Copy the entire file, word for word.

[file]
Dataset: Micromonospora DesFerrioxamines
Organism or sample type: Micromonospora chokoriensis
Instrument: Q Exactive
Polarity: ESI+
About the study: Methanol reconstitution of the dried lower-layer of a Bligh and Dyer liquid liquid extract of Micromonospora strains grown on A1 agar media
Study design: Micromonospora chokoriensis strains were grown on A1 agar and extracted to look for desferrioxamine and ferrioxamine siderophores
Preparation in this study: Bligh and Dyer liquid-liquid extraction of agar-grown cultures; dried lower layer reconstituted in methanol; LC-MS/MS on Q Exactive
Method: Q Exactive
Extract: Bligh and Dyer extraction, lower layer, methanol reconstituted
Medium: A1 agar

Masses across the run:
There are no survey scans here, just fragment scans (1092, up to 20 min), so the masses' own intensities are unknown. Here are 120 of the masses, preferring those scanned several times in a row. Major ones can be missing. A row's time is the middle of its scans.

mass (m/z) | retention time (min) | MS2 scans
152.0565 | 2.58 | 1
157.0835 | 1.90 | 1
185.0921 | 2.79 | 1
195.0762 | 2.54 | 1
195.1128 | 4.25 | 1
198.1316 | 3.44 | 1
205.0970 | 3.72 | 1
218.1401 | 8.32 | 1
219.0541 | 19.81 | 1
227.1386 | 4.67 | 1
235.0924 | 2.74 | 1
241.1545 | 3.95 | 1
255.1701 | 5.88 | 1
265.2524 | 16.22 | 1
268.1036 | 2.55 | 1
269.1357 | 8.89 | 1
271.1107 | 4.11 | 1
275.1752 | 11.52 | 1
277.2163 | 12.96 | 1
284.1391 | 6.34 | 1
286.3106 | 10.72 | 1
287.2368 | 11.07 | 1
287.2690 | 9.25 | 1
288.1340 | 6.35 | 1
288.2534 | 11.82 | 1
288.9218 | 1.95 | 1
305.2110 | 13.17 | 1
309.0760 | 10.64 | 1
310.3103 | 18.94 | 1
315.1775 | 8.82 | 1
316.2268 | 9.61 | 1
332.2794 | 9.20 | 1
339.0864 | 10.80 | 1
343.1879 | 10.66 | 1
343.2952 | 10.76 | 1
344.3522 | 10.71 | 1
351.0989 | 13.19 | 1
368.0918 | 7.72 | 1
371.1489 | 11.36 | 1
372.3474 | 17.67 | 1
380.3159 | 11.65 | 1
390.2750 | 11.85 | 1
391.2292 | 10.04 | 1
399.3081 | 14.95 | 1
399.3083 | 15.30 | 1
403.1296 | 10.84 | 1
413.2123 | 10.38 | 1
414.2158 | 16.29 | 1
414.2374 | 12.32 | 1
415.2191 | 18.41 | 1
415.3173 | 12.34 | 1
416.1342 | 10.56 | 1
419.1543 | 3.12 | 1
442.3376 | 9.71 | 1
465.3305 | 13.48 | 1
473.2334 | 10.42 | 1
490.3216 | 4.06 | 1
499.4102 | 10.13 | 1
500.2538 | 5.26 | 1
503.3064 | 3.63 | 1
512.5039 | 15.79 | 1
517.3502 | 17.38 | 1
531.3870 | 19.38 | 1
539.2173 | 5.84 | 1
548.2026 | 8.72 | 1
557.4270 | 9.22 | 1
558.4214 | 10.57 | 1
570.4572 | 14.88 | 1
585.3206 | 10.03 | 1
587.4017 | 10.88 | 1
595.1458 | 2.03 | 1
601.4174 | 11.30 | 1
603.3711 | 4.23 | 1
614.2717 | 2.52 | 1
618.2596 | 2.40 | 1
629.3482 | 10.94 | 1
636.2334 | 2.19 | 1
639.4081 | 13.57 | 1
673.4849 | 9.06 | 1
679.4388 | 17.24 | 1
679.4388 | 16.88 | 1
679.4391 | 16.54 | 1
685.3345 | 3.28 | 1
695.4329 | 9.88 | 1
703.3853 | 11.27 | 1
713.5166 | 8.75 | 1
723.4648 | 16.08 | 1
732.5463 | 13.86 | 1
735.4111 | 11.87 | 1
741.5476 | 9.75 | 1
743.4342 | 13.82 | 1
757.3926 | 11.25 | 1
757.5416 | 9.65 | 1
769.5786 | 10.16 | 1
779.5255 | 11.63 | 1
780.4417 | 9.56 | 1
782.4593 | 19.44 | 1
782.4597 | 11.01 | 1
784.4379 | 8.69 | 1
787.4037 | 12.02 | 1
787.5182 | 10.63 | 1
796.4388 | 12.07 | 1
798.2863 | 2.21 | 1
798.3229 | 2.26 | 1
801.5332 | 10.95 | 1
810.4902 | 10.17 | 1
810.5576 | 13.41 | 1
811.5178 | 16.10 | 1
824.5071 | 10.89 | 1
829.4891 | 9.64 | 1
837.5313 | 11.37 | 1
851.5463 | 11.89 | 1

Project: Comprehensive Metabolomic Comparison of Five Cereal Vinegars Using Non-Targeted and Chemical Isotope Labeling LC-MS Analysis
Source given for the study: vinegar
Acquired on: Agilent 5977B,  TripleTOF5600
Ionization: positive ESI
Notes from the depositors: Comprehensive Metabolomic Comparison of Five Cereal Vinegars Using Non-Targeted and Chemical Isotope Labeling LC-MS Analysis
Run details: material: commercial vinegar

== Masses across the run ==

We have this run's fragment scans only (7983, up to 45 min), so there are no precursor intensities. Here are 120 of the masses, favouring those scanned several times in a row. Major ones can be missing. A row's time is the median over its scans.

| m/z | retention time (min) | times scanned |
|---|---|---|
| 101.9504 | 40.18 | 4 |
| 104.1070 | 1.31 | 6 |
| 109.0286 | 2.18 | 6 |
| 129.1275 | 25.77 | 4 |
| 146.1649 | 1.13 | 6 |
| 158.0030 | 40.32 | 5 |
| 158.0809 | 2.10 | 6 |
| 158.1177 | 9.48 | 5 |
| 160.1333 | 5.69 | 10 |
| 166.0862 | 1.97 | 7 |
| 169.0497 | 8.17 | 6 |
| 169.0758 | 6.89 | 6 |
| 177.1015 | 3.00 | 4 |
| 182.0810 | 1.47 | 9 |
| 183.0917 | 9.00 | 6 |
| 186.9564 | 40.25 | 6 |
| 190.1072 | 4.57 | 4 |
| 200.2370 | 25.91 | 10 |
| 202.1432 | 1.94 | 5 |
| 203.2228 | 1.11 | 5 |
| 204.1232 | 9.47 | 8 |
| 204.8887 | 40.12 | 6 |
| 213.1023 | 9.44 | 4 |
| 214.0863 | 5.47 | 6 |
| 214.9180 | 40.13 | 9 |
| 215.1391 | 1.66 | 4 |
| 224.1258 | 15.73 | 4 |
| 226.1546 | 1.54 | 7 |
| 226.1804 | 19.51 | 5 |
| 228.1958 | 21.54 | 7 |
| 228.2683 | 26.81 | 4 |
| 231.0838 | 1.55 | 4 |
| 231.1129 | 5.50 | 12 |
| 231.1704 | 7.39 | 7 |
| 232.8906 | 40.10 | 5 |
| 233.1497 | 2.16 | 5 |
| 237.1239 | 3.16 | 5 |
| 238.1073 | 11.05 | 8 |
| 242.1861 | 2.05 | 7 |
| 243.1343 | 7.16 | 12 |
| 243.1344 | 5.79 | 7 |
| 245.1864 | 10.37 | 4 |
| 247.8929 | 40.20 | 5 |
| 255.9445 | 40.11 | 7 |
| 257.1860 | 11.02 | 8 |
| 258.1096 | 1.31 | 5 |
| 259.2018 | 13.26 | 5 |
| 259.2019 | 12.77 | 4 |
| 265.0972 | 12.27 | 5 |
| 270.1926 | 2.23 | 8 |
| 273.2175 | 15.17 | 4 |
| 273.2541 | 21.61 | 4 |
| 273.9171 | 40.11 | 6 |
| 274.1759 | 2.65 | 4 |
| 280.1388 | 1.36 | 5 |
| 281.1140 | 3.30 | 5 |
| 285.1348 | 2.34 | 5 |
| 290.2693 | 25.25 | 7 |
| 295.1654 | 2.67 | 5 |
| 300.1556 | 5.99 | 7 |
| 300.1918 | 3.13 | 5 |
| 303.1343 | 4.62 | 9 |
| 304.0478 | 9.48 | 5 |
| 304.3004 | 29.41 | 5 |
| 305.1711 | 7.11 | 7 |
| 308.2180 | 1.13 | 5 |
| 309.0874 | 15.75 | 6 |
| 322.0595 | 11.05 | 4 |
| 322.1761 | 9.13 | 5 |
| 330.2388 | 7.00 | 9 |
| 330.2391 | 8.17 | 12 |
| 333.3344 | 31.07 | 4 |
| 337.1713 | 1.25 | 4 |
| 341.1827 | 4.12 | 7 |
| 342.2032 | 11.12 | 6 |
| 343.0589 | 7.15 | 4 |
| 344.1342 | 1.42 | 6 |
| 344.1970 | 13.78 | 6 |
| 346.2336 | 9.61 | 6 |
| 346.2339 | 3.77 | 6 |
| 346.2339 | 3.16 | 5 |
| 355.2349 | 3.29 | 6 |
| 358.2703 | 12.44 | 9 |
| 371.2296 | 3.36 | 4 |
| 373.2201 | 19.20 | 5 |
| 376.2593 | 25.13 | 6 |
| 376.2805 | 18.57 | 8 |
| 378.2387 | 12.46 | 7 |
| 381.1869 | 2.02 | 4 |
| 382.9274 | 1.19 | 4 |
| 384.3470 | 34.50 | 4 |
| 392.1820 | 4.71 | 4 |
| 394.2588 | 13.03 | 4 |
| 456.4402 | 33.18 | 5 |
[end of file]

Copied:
Dataset: Micromonospora DesFerrioxamines
Organism or sample type: Micromonospora chokoriensis
Instrument: Q Exactive
Polarity: ESI+
About the study: Methanol reconstitution of the dried lower-layer of a Bligh and Dyer liquid liquid extract of Micromonospora strains grown on A1 agar media
Study design: Micromonospora chokoriensis strains were grown on A1 agar and extracted to look for desferrioxamine and ferrioxamine siderophores
Preparation in this study: Bligh and Dyer liquid-liquid extraction of agar-grown cultures; dried lower layer reconstituted in methanol; LC-MS/MS on Q Exactive
Method: Q Exactive
Extract: Bligh and Dyer extraction, lower layer, methanol reconstituted
Medium: A1 agar

Masses across the run:
There are no survey scans here, just fragment scans (1092, up to 20 min), so the masses' own intensities are unknown. Here are 120 of the masses, preferring those scanned several times in a row. Major ones can be missing. A row's time is the middle of its scans.

mass (m/z) | retention time (min) | MS2 scans
152.0565 | 2.58 | 1
157.0835 | 1.90 | 1
185.0921 | 2.79 | 1
195.0762 | 2.54 | 1
195.1128 | 4.25 | 1
198.1316 | 3.44 | 1
205.0970 | 3.72 | 1
218.1401 | 8.32 | 1
219.0541 | 19.81 | 1
227.1386 | 4.67 | 1
235.0924 | 2.74 | 1
241.1545 | 3.95 | 1
255.1701 | 5.88 | 1
265.2524 | 16.22 | 1
268.1036 | 2.55 | 1
269.1357 | 8.89 | 1
271.1107 | 4.11 | 1
275.1752 | 11.52 | 1
277.2163 | 12.96 | 1
284.1391 | 6.34 | 1
286.3106 | 10.72 | 1
287.2368 | 11.07 | 1
287.2690 | 9.25 | 1
288.1340 | 6.35 | 1
288.2534 | 11.82 | 1
288.9218 | 1.95 | 1
305.2110 | 13.17 | 1
309.0760 | 10.64 | 1
310.3103 | 18.94 | 1
315.1775 | 8.82 | 1
316.2268 | 9.61 | 1
332.2794 | 9.20 | 1
339.0864 | 10.80 | 1
343.1879 | 10.66 | 1
343.2952 | 10.76 | 1
344.3522 | 10.71 | 1
351.0989 | 13.19 | 1
368.0918 | 7.72 | 1
371.1489 | 11.36 | 1
372.3474 | 17.67 | 1
380.3159 | 11.65 | 1
390.2750 | 11.85 | 1
391.2292 | 10.04 | 1
399.3081 | 14.95 | 1
399.3083 | 15.30 | 1
403.1296 | 10.84 | 1
413.2123 | 10.38 | 1
414.2158 | 16.29 | 1
414.2374 | 12.32 | 1
415.2191 | 18.41 | 1
415.3173 | 12.34 | 1
416.1342 | 10.56 | 1
419.1543 | 3.12 | 1
442.3376 | 9.71 | 1
465.3305 | 13.48 | 1
473.2334 | 10.42 | 1
490.3216 | 4.06 | 1
499.4102 | 10.13 | 1
500.2538 | 5.26 | 1
503.3064 | 3.63 | 1
512.5039 | 15.79 | 1
517.3502 | 17.38 | 1
531.3870 | 19.38 | 1
539.2173 | 5.84 | 1
548.2026 | 8.72 | 1
557.4270 | 9.22 | 1
558.4214 | 10.57 | 1
570.4572 | 14.88 | 1
585.3206 | 10.03 | 1
587.4017 | 10.88 | 1
595.1458 | 2.03 | 1
601.4174 | 11.30 | 1
603.3711 | 4.23 | 1
614.2717 | 2.52 | 1
618.2596 | 2.40 | 1
629.3482 | 10.94 | 1
636.2334 | 2.19 | 1
639.4081 | 13.57 | 1
673.4849 | 9.06 | 1
679.4388 | 17.24 | 1
679.4388 | 16.88 | 1
679.4391 | 16.54 | 1
685.3345 | 3.28 | 1
695.4329 | 9.88 | 1
703.3853 | 11.27 | 1
713.5166 | 8.75 | 1
723.4648 | 16.08 | 1
732.5463 | 13.86 | 1
735.4111 | 11.87 | 1
741.5476 | 9.75 | 1
743.4342 | 13.82 | 1
757.3926 | 11.25 | 1
757.5416 | 9.65 | 1
769.5786 | 10.16 | 1
779.5255 | 11.63 | 1
780.4417 | 9.56 | 1
782.4593 | 19.44 | 1
782.4597 | 11.01 | 1
784.4379 | 8.69 | 1
787.4037 | 12.02 | 1
787.5182 | 10.63 | 1
796.4388 | 12.07 | 1
798.2863 | 2.21 | 1
798.3229 | 2.26 | 1
801.5332 | 10.95 | 1
810.4902 | 10.17 | 1
810.5576 | 13.41 | 1
811.5178 | 16.10 | 1
824.5071 | 10.89 | 1
829.4891 | 9.64 | 1
837.5313 | 11.37 | 1
851.5463 | 11.89 | 1

Project: Comprehensive Metabolomic Comparison of Five Cereal Vinegars Using Non-Targeted and Chemical Isotope Labeling LC-MS Analysis
Source given for the study: vinegar
Acquired on: Agilent 5977B,  TripleTOF5600
Ionization: positive ESI
Notes from the depositors: Comprehensive Metabolomic Comparison of Five Cereal Vinegars Using Non-Targeted and Chemical Isotope Labeling LC-MS Analysis
Run details: material: commercial vinegar

== Masses across the run ==

We have this run's fragment scans only (7983, up to 45 min), so there are no precursor intensities. Here are 120 of the masses, favouring those scanned several times in a row. Major ones can be missing. A row's time is the median over its scans.

| m/z | retention time (min) | times scanned |
|---|---|---|
| 101.9504 | 40.18 | 4 |
| 104.1070 | 1.31 | 6 |
| 109.0286 | 2.18 | 6 |
| 129.1275 | 25.77 | 4 |
| 146.1649 | 1.13 | 6 |
| 158.0030 | 40.32 | 5 |
| 158.0809 | 2.10 | 6 |
| 158.1177 | 9.48 | 5 |
| 160.1333 | 5.69 | 10 |
| 166.0862 | 1.97 | 7 |
| 169.0497 | 8.17 | 6 |
| 169.0758 | 6.89 | 6 |
| 177.1015 | 3.00 | 4 |
| 182.0810 | 1.47 | 9 |
| 183.0917 | 9.00 | 6 |
| 186.9564 | 40.25 | 6 |
| 190.1072 | 4.57 | 4 |
| 200.2370 | 25.91 | 10 |
| 202.1432 | 1.94 | 5 |
| 203.2228 | 1.11 | 5 |
| 204.1232 | 9.47 | 8 |
| 204.8887 | 40.12 | 6 |
| 213.1023 | 9.44 | 4 |
| 214.0863 | 5.47 | 6 |
| 214.9180 | 40.13 | 9 |
| 215.1391 | 1.66 | 4 |
| 224.1258 | 15.73 | 4 |
| 226.1546 | 1.54 | 7 |
| 226.1804 | 19.51 | 5 |
| 228.1958 | 21.54 | 7 |
| 228.2683 | 26.81 | 4 |
| 231.0838 | 1.55 | 4 |
| 231.1129 | 5.50 | 12 |
| 231.1704 | 7.39 | 7 |
| 232.8906 | 40.10 | 5 |
| 233.1497 | 2.16 | 5 |
| 237.1239 | 3.16 | 5 |
| 238.1073 | 11.05 | 8 |
| 242.1861 | 2.05 | 7 |
| 243.1343 | 7.16 | 12 |
| 243.1344 | 5.79 | 7 |
| 245.1864 | 10.37 | 4 |
| 247.8929 | 40.20 | 5 |
| 255.9445 | 40.11 | 7 |
| 257.1860 | 11.02 | 8 |
| 258.1096 | 1.31 | 5 |
| 259.2018 | 13.26 | 5 |
| 259.2019 | 12.77 | 4 |
| 265.0972 | 12.27 | 5 |
| 270.1926 | 2.23 | 8 |
| 273.2175 | 15.17 | 4 |
| 273.2541 | 21.61 | 4 |
| 273.9171 | 40.11 | 6 |
| 274.1759 | 2.65 | 4 |
| 280.1388 | 1.36 | 5 |
| 281.1140 | 3.30 | 5 |
| 285.1348 | 2.34 | 5 |
| 290.2693 | 25.25 | 7 |
| 295.1654 | 2.67 | 5 |
| 300.1556 | 5.99 | 7 |
| 300.1918 | 3.13 | 5 |
| 303.1343 | 4.62 | 9 |
| 304.0478 | 9.48 | 5 |
| 304.3004 | 29.41 | 5 |
| 305.1711 | 7.11 | 7 |
| 308.2180 | 1.13 | 5 |
| 309.0874 | 15.75 | 6 |
| 322.0595 | 11.05 | 4 |
| 322.1761 | 9.13 | 5 |
| 330.2388 | 7.00 | 9 |
| 330.2391 | 8.17 | 12 |
| 333.3344 | 31.07 | 4 |
| 337.1713 | 1.25 | 4 |
| 341.1827 | 4.12 | 7 |
| 342.2032 | 11.12 | 6 |
| 343.0589 | 7.15 | 4 |
| 344.1342 | 1.42 | 6 |
| 344.1970 | 13.78 | 6 |
| 346.2336 | 9.61 | 6 |
| 346.2339 | 3.77 | 6 |
| 346.2339 | 3.16 | 5 |
| 355.2349 | 3.29 | 6 |
| 358.2703 | 12.44 | 9 |
| 371.2296 | 3.36 | 4 |
| 373.2201 | 19.20 | 5 |
| 376.2593 | 25.13 | 6 |
| 376.2805 | 18.57 | 8 |
| 378.2387 | 12.46 | 7 |
| 381.1869 | 2.02 | 4 |
| 382.9274 | 1.19 | 4 |
| 384.3470 | 34.50 | 4 |
| 392.1820 | 4.71 | 4 |
| 394.2588 | 13.03 | 4 |
| 456.4402 | 33.18 | 5 |